Giants fire offensive coordinator Jason Garrett

Jason Garrett Joe Judge Giants
Joe Judge indicated his dissatisfaction with Jason Garrett after the Giants’ Monday-night loss to the Buccaneers.
Brad Penner-USA TODAY Sports

The writing was on the wall moments after the Giants were trounced 30-10 by the Tampa Bay Buccaneers on Monday night. Less than 24 hours, they made it official: Jason Garrett is out as offensive coordinator.

The former head coach of the Dallas Cowboys lasted just one-plus seasons with the Giants, overseeing an offense that had been one of the worst in football during his tenure. New York’s scoring offense ranked 31st last season and currently ranks 25th in 2021.

Garrett and his inability to get anything out of an offense that was as close to full strength as it’s been since a Week 4 upset victory over the New Orleans Saints cropped up quickly after the Giants mustered just 10 points against a Buccaneers defense that had yielded 65 in their previous two games. 

It was a season-low and the fifth time in 10 games that they were held to fewer than 20 points. They gained a measly 215 yards — another season-worst — of total offense with the lone touchdown coming off a gift of an interception that gave New York prime field position in the Buccaneers’ red zone.

And even that touchdown was a trick play to left tackle Andrew Thomas.

“We’ve got to do a better job of scoring points,” Judge said. “I know that sounds pretty obvious and to the point, but I want to keep it blunt right there. We’ve got to do a better job of putting our players in a position to make plays. We have good players.

“We have to put them in a better position to capitalize on it. We’ve got to make sure we sit down tomorrow as a coaching staff to understand how we have to play this game to give our players a chance to make plays.

“As a player, there’s some things I’d be frustrated with as well.”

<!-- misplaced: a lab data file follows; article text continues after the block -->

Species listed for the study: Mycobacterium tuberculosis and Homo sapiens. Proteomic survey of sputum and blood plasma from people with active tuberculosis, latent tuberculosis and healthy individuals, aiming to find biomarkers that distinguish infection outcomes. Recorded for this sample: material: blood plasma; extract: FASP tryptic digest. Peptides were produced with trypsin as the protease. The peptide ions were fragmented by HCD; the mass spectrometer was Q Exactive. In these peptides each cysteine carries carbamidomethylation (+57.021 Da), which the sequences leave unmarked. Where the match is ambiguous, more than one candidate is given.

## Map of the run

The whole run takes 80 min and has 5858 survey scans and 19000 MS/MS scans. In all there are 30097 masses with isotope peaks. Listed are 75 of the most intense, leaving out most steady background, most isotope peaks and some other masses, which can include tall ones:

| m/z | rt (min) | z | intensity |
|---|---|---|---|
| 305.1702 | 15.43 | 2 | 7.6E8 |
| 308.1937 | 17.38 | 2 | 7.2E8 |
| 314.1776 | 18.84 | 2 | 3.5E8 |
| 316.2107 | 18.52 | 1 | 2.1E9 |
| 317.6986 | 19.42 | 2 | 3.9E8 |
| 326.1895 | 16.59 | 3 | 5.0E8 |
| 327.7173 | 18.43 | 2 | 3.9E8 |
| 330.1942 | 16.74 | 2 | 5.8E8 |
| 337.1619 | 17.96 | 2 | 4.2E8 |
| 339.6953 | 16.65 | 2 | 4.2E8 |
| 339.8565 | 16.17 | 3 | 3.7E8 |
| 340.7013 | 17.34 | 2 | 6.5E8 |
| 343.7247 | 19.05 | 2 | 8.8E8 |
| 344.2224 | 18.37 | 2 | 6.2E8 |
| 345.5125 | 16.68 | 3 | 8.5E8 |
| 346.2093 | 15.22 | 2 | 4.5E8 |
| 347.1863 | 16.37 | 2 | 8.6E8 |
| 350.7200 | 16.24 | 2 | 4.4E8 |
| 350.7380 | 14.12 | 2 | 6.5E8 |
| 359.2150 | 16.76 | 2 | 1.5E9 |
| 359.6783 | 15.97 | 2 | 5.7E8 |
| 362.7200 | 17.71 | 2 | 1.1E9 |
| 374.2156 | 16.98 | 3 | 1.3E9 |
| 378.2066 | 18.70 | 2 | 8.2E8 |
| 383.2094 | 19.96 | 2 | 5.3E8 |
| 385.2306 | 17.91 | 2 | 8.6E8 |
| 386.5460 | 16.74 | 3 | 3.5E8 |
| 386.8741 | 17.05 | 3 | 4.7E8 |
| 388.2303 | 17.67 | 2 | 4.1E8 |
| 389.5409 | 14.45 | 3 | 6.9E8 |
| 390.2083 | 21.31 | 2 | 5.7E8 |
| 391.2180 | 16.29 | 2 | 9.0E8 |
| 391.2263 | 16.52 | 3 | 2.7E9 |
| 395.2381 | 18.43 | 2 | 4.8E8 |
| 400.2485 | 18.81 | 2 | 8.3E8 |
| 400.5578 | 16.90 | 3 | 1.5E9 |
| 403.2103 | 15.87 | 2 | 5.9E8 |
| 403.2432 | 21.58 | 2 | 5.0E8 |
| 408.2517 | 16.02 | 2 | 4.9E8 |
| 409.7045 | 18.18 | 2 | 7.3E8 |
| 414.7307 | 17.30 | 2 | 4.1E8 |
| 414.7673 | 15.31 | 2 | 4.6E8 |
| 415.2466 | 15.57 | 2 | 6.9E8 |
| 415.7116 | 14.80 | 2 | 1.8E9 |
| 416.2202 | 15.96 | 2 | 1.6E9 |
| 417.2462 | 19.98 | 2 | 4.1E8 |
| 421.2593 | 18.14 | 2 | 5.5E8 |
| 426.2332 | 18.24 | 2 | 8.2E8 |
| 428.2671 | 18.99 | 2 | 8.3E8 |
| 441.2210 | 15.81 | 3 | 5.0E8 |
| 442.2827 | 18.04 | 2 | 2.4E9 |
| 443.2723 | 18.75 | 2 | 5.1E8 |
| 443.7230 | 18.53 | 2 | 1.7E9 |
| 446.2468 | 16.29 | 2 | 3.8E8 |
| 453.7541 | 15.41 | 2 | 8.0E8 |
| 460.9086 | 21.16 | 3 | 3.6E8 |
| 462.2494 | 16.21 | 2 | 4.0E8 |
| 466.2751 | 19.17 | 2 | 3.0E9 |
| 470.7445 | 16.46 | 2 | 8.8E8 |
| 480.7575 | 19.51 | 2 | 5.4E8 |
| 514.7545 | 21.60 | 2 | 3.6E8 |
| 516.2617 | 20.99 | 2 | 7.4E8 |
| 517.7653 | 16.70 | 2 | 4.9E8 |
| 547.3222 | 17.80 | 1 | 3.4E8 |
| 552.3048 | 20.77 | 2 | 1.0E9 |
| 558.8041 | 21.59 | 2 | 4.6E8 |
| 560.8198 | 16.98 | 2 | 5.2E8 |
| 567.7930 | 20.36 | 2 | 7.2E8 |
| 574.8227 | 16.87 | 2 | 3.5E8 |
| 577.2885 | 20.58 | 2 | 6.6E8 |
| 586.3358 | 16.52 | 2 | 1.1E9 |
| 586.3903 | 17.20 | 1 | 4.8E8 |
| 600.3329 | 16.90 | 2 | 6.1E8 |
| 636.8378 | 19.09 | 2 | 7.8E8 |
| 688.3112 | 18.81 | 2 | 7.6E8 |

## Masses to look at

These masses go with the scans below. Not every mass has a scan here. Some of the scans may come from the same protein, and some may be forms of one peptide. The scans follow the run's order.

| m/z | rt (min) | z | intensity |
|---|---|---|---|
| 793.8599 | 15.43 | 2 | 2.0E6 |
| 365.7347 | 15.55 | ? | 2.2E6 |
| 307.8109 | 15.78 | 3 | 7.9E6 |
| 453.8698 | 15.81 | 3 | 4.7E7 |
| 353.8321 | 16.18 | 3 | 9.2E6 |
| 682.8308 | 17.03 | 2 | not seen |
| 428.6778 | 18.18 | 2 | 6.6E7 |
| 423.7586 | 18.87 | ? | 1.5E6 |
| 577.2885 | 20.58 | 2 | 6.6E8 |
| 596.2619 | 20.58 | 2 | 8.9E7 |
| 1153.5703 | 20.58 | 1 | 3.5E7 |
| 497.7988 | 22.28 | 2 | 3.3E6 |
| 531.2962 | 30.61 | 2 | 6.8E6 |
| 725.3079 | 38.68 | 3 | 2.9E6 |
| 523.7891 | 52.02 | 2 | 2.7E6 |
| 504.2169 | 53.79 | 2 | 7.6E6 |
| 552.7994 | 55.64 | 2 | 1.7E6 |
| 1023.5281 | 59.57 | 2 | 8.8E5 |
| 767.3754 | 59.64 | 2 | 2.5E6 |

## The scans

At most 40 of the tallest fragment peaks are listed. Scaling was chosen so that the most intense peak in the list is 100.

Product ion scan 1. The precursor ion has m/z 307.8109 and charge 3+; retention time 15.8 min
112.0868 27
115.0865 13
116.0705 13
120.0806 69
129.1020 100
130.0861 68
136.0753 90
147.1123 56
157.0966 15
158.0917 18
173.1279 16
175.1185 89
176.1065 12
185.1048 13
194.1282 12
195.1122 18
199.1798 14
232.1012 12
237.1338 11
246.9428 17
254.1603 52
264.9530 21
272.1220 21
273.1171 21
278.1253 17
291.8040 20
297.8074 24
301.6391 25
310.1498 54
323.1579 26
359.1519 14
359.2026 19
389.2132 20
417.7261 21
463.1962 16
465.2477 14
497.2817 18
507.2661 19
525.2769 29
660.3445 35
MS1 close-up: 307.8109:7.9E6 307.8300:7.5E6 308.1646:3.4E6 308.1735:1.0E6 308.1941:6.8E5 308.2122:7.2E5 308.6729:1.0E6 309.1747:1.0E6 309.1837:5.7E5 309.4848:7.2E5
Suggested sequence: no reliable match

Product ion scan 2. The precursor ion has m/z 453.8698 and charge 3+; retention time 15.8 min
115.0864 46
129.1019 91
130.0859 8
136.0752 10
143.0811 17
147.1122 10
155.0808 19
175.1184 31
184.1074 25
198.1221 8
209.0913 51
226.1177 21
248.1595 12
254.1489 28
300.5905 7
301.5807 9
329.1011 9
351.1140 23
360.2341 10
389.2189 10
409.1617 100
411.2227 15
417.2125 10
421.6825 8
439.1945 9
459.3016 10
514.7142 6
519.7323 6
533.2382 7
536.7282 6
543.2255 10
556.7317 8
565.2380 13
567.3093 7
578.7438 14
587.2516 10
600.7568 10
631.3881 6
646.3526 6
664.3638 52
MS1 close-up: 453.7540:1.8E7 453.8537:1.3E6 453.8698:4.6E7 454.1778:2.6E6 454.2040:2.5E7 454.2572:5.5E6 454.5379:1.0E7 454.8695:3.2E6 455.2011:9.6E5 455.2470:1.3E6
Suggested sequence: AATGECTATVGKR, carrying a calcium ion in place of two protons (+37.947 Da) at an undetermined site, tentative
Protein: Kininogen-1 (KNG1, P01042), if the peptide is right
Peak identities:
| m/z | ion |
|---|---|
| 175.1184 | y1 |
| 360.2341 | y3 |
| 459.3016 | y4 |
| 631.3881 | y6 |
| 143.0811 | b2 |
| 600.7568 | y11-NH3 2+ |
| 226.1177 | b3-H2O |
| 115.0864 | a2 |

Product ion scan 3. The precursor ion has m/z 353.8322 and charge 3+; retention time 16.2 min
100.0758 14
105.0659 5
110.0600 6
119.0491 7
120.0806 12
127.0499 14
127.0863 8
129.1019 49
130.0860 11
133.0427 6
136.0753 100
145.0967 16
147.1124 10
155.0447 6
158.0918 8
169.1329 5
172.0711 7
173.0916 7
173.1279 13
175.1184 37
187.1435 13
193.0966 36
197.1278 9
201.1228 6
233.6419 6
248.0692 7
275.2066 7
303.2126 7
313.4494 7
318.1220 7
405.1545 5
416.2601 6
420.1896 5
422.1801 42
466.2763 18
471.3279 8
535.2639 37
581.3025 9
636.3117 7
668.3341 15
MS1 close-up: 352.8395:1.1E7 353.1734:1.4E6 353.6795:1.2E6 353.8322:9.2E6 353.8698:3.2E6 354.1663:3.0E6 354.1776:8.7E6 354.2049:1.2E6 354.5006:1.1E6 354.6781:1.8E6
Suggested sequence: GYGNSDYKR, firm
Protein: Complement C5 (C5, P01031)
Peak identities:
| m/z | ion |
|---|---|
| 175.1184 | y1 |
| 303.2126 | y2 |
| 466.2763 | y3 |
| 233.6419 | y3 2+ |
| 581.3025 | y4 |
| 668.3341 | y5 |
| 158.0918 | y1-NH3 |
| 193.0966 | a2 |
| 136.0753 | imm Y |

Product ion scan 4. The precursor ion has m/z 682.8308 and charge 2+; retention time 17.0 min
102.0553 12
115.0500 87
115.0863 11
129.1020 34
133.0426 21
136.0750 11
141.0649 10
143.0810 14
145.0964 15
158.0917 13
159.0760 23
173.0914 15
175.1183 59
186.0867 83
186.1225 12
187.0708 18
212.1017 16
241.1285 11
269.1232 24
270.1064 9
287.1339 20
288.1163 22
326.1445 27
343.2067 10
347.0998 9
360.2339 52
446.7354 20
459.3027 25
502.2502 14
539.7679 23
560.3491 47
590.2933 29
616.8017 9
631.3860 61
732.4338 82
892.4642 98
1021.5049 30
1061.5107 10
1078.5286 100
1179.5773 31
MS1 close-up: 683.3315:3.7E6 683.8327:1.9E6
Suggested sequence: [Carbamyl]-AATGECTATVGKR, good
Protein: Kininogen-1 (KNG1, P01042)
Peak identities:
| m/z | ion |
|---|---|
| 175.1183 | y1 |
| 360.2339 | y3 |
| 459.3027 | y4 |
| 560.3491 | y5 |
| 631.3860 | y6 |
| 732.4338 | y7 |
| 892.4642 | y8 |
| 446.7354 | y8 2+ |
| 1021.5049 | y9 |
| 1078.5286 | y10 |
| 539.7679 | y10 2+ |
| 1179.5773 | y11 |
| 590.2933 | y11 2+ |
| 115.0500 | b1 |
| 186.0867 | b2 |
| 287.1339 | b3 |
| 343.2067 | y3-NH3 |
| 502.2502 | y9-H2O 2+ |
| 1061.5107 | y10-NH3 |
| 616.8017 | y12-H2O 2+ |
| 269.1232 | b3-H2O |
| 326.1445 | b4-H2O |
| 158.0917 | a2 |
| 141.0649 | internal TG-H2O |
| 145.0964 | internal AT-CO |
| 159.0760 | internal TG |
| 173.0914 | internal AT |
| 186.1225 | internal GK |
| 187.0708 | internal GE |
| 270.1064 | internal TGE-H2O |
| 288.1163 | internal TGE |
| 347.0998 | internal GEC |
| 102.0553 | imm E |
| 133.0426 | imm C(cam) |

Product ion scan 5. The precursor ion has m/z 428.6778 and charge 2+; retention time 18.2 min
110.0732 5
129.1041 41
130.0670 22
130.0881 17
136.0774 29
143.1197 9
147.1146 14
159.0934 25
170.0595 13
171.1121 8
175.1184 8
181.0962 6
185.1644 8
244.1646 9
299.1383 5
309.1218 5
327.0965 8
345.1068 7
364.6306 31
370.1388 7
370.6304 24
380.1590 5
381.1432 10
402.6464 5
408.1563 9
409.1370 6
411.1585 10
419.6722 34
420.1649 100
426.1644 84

Running back Saquon Barkley, back from an ankle injury that held him out five weeks, touched the ball just 12 times (six rushes, six receptions). Perceived No. 1 wide receiver Kenny Golladay, who signed a four-year, $72 million contract this offseason, was targeted just twice, making one catch for 12 yards.

“It wasn’t enough,” Judge said of the looks toward Golladay.

With a plethora of weapons for third-year quarterback Daniel Jones, Garrett didn’t seem all too interested in utilizing them — or showing any sort of aggression. 

The Giants are the only team in the NFL that hasn’t scored 30 points in a game this year thanks to a red-zone offense that is the ranked dead-last in the league — they’ve scored just 12 touchdowns on 27 trips inside their opponent’s 20-yard-line (44.4%).

“I expect us to produce at a higher level, let’s leave at that,” Judge, who contributes to the offensive gameplan but left the play-calling to Garrett, said. “My expectations are pretty high. I’m not compromising for anyone.”

So while he was asked whether or not Garrett would make it through the week without getting axed, Judge all but made it known that his time was up.

“I’m going to watch the tape and evaluate everyone,” Judge said. “Every player, every coach, and make all the decisions that are best for the team going forward. So simply, everything is accounted for, everything is evaluated and everything will be evaluated going forward.”